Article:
The difference between chromium picolinate and chromium GTF is that chromium picolinate is an artificial version of chromium, and chromium GTF refers to naturally occurring trivalent chromium. Trivalent chromium is part of the glucose tolerance factor and repaired some impaired glucose tolerance damage in rats during laboratory studies.Continue Reading
Chromium is a metallic element present in trace amounts that improves the behavior of insulin and assists the body in the storage of fats, proteins and carbohydrates. Chromium picolinate and chromium GTF are the best known versions of chromium in medical use. They are often used interchangeably, with chromium GTF often serving as a seller's brand name for chromium picolinate.
The two elements are functionally the same when consumed. Both can help regulate insulin motion and production, both can be stored in the body for extended periods of time and both can cause damage to the body when used in high doses for too long.
The vast majority of Americans have a chromium deficiency due to the refinement processes most food goes through. Grape juice, meats, broccoli, romaine lettuce, ripe tomatoes and raw onions are all excellent natural sources of chromium for the vast majority of people. For some people who do not have liver or kidney disease, additional chromium is very useful.Learn more about Vitamins & Supplements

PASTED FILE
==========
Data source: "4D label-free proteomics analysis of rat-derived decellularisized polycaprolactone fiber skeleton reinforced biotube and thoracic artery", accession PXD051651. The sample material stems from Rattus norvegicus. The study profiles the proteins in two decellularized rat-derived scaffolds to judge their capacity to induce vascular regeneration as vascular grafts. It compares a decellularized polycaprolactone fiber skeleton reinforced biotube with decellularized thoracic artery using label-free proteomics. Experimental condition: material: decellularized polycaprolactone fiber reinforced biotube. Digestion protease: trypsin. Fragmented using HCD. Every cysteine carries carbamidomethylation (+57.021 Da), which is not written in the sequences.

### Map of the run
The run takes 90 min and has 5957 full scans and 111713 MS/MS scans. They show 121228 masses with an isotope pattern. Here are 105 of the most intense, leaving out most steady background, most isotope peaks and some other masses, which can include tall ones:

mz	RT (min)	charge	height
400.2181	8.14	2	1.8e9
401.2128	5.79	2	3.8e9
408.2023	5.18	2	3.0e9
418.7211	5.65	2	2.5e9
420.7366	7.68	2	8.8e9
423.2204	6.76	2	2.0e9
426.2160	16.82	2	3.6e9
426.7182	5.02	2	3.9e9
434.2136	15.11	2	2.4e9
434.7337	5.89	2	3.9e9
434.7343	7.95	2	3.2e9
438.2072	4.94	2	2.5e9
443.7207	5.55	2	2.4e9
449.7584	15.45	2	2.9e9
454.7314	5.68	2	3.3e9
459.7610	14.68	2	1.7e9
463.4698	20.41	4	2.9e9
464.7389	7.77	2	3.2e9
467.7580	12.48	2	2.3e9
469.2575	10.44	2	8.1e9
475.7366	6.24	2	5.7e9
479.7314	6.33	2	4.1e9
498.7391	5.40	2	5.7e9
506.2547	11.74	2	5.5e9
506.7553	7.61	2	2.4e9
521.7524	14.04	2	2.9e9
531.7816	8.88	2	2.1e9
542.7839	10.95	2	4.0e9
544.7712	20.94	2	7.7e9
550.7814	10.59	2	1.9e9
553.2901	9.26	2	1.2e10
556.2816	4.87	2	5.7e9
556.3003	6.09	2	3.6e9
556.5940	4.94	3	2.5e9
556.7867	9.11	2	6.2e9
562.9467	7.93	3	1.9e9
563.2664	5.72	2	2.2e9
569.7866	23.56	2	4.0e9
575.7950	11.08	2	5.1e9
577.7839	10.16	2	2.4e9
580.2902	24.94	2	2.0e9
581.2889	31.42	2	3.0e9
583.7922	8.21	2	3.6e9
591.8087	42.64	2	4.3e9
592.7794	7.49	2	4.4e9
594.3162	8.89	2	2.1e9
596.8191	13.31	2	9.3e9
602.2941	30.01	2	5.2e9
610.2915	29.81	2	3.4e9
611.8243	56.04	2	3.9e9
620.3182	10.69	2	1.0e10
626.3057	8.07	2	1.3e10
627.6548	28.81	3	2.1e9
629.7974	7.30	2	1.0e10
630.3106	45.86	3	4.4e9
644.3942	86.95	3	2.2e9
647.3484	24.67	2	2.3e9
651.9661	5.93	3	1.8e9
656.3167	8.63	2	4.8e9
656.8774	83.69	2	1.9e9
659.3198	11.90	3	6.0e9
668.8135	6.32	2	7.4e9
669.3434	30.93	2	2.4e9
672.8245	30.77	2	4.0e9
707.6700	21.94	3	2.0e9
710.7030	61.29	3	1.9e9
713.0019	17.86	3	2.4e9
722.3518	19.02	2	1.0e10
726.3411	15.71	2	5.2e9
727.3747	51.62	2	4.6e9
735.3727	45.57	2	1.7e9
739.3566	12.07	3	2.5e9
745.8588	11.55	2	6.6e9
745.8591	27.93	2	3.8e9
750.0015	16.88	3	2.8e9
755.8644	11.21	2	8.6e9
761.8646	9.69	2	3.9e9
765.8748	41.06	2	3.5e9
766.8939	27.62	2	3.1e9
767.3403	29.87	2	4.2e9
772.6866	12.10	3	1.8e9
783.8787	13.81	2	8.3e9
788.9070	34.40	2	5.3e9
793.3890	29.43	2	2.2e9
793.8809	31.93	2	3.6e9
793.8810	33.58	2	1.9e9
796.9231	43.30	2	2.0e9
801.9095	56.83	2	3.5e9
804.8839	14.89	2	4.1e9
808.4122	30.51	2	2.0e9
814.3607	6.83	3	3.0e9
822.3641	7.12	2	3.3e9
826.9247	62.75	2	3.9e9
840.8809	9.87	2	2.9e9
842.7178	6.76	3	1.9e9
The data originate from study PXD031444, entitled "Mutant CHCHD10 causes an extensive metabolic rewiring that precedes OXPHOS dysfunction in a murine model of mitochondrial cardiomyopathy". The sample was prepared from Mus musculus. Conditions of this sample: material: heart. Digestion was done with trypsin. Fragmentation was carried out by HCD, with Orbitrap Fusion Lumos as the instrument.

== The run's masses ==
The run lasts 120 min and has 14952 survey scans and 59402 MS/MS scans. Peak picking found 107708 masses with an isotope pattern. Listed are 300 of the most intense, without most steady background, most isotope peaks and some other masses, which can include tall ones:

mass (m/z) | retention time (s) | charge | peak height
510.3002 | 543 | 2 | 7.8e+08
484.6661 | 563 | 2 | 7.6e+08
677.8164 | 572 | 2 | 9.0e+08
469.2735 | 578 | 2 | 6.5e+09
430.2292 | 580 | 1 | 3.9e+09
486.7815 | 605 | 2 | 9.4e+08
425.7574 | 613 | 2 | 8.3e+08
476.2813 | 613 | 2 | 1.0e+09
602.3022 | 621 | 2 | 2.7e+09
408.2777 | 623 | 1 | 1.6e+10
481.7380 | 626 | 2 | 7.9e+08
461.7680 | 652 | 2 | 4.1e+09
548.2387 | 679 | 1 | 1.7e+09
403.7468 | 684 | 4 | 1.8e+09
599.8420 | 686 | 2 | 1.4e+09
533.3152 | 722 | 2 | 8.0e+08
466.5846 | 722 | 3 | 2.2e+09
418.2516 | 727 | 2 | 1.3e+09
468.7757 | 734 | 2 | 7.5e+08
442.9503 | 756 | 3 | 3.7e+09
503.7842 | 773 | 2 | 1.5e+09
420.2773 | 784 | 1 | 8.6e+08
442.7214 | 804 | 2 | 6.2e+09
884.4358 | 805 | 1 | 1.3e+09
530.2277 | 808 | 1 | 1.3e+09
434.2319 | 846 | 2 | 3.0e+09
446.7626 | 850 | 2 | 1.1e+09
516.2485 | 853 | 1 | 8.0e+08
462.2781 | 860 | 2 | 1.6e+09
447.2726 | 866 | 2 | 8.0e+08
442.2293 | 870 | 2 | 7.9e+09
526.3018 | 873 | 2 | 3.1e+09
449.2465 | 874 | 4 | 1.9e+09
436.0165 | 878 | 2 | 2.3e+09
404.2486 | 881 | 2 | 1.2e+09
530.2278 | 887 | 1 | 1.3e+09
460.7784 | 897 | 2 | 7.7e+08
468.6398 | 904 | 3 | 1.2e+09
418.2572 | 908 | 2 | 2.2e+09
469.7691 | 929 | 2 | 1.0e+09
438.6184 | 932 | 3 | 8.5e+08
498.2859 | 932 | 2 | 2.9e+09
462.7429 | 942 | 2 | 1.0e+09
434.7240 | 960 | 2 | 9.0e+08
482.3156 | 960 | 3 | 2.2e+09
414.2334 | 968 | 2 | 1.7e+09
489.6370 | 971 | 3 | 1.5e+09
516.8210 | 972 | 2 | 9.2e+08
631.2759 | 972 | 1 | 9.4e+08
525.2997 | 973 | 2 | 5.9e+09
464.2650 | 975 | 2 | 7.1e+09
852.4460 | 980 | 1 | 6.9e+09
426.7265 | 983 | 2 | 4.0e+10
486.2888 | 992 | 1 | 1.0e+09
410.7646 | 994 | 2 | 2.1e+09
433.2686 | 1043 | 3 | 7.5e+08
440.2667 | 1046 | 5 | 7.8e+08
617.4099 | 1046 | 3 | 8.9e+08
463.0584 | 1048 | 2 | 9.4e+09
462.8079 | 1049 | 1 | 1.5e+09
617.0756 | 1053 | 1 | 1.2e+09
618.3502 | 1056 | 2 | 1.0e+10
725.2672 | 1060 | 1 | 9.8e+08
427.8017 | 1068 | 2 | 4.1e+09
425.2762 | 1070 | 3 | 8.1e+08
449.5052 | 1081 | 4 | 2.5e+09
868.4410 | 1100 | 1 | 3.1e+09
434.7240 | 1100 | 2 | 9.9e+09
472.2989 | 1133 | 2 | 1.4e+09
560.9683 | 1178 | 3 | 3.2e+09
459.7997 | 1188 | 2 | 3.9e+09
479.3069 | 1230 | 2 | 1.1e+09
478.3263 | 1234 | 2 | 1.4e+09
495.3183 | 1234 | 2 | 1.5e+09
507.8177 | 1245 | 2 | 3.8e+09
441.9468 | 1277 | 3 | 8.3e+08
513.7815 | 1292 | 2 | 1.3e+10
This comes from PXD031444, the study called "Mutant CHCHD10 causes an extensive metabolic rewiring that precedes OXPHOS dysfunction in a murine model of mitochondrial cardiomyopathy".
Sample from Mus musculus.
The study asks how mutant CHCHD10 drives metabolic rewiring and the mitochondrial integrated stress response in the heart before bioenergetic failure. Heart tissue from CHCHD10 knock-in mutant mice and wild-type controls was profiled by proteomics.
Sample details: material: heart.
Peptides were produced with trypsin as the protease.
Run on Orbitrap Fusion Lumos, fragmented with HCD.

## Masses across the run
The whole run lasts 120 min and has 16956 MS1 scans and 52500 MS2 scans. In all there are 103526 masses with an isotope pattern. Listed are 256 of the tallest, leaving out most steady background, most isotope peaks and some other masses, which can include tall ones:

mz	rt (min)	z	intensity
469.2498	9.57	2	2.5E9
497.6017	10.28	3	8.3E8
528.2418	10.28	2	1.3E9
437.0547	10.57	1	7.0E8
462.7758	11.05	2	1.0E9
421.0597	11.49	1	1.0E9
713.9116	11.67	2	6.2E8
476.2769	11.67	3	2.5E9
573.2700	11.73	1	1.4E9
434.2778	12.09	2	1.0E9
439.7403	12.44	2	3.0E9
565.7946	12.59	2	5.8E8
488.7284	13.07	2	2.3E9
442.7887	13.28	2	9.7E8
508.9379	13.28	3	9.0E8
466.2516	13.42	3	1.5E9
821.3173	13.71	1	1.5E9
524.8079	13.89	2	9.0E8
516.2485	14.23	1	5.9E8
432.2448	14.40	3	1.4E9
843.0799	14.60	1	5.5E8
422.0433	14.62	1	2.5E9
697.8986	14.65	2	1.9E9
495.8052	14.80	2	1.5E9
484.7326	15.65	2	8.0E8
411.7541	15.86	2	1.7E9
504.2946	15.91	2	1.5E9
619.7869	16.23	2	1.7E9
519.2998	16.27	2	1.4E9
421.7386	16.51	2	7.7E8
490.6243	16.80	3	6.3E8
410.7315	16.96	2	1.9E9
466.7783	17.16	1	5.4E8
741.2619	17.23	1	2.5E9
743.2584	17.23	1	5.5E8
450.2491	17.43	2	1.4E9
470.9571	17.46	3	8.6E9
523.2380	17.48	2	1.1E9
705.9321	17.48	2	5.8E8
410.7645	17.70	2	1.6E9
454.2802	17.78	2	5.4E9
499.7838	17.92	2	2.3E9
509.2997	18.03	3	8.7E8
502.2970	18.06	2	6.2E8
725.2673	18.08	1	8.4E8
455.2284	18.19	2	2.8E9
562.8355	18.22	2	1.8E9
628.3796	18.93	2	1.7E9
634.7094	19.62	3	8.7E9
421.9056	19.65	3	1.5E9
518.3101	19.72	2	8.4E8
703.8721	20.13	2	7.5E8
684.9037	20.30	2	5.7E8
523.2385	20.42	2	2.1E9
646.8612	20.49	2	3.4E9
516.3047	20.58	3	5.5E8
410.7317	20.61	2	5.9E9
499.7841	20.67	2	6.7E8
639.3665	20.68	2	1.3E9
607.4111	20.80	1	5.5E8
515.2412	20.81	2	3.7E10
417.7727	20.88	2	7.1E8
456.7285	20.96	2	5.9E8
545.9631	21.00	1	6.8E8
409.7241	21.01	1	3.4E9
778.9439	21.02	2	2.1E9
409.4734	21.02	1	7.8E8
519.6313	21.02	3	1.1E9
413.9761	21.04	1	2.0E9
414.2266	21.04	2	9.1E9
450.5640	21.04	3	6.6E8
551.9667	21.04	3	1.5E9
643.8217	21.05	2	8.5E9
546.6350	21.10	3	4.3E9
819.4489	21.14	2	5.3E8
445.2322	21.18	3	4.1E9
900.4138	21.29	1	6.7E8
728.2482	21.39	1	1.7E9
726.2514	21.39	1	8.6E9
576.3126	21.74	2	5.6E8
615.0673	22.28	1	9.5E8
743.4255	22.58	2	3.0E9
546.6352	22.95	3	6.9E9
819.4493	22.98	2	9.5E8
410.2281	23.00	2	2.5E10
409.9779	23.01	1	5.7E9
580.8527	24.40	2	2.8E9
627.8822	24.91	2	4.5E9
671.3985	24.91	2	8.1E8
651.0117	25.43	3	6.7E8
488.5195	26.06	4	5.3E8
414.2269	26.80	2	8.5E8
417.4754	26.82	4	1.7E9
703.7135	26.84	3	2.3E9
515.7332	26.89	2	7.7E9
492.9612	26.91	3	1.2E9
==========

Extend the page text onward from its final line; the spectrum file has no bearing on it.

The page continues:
The most common problems when taking chromium picolinate are headaches, insomnia and mood changes. However, according to Everyday Health, symptoms can also include trouble concentrating, balance and coordination issues, and problems with the liver.Full Answer >
Broccoli, grape juice, whole wheat, potatoes, garlic, basil and red wine are sources of dietary chromium, but this is not in the form of chromium picolinate. Chromium picolinate is not routinely added to food in the United States, and this form of chromium does not occur naturally in food.Full Answer >
Chromium picolinate prevents chromium deficiency, according to WebMD. Chromium improves the use of insulin in our body by increasing one’s glucose intolerance and insulin resistance. It can lower the bad cholesterol in our body and raise the good cholesterol.Full Answer >
People with type 2 diabetes may use herbs and supplements such as chromium, alpha- lipoic acid, cinnamon, ginseng, bitter melon and prickly pear cactus to manage their health; however, there is not enough scientific evidence that suggests that either dietary or herbal supplements work for this condition, states the National Institutes of Health's National Center for Complementary and Integrated Health. For example, there are a few clinical studies on ginseng to determine if it is helpful in controlling blood glucose levels, but more studies are necessary to support its efficacy.Full Answer >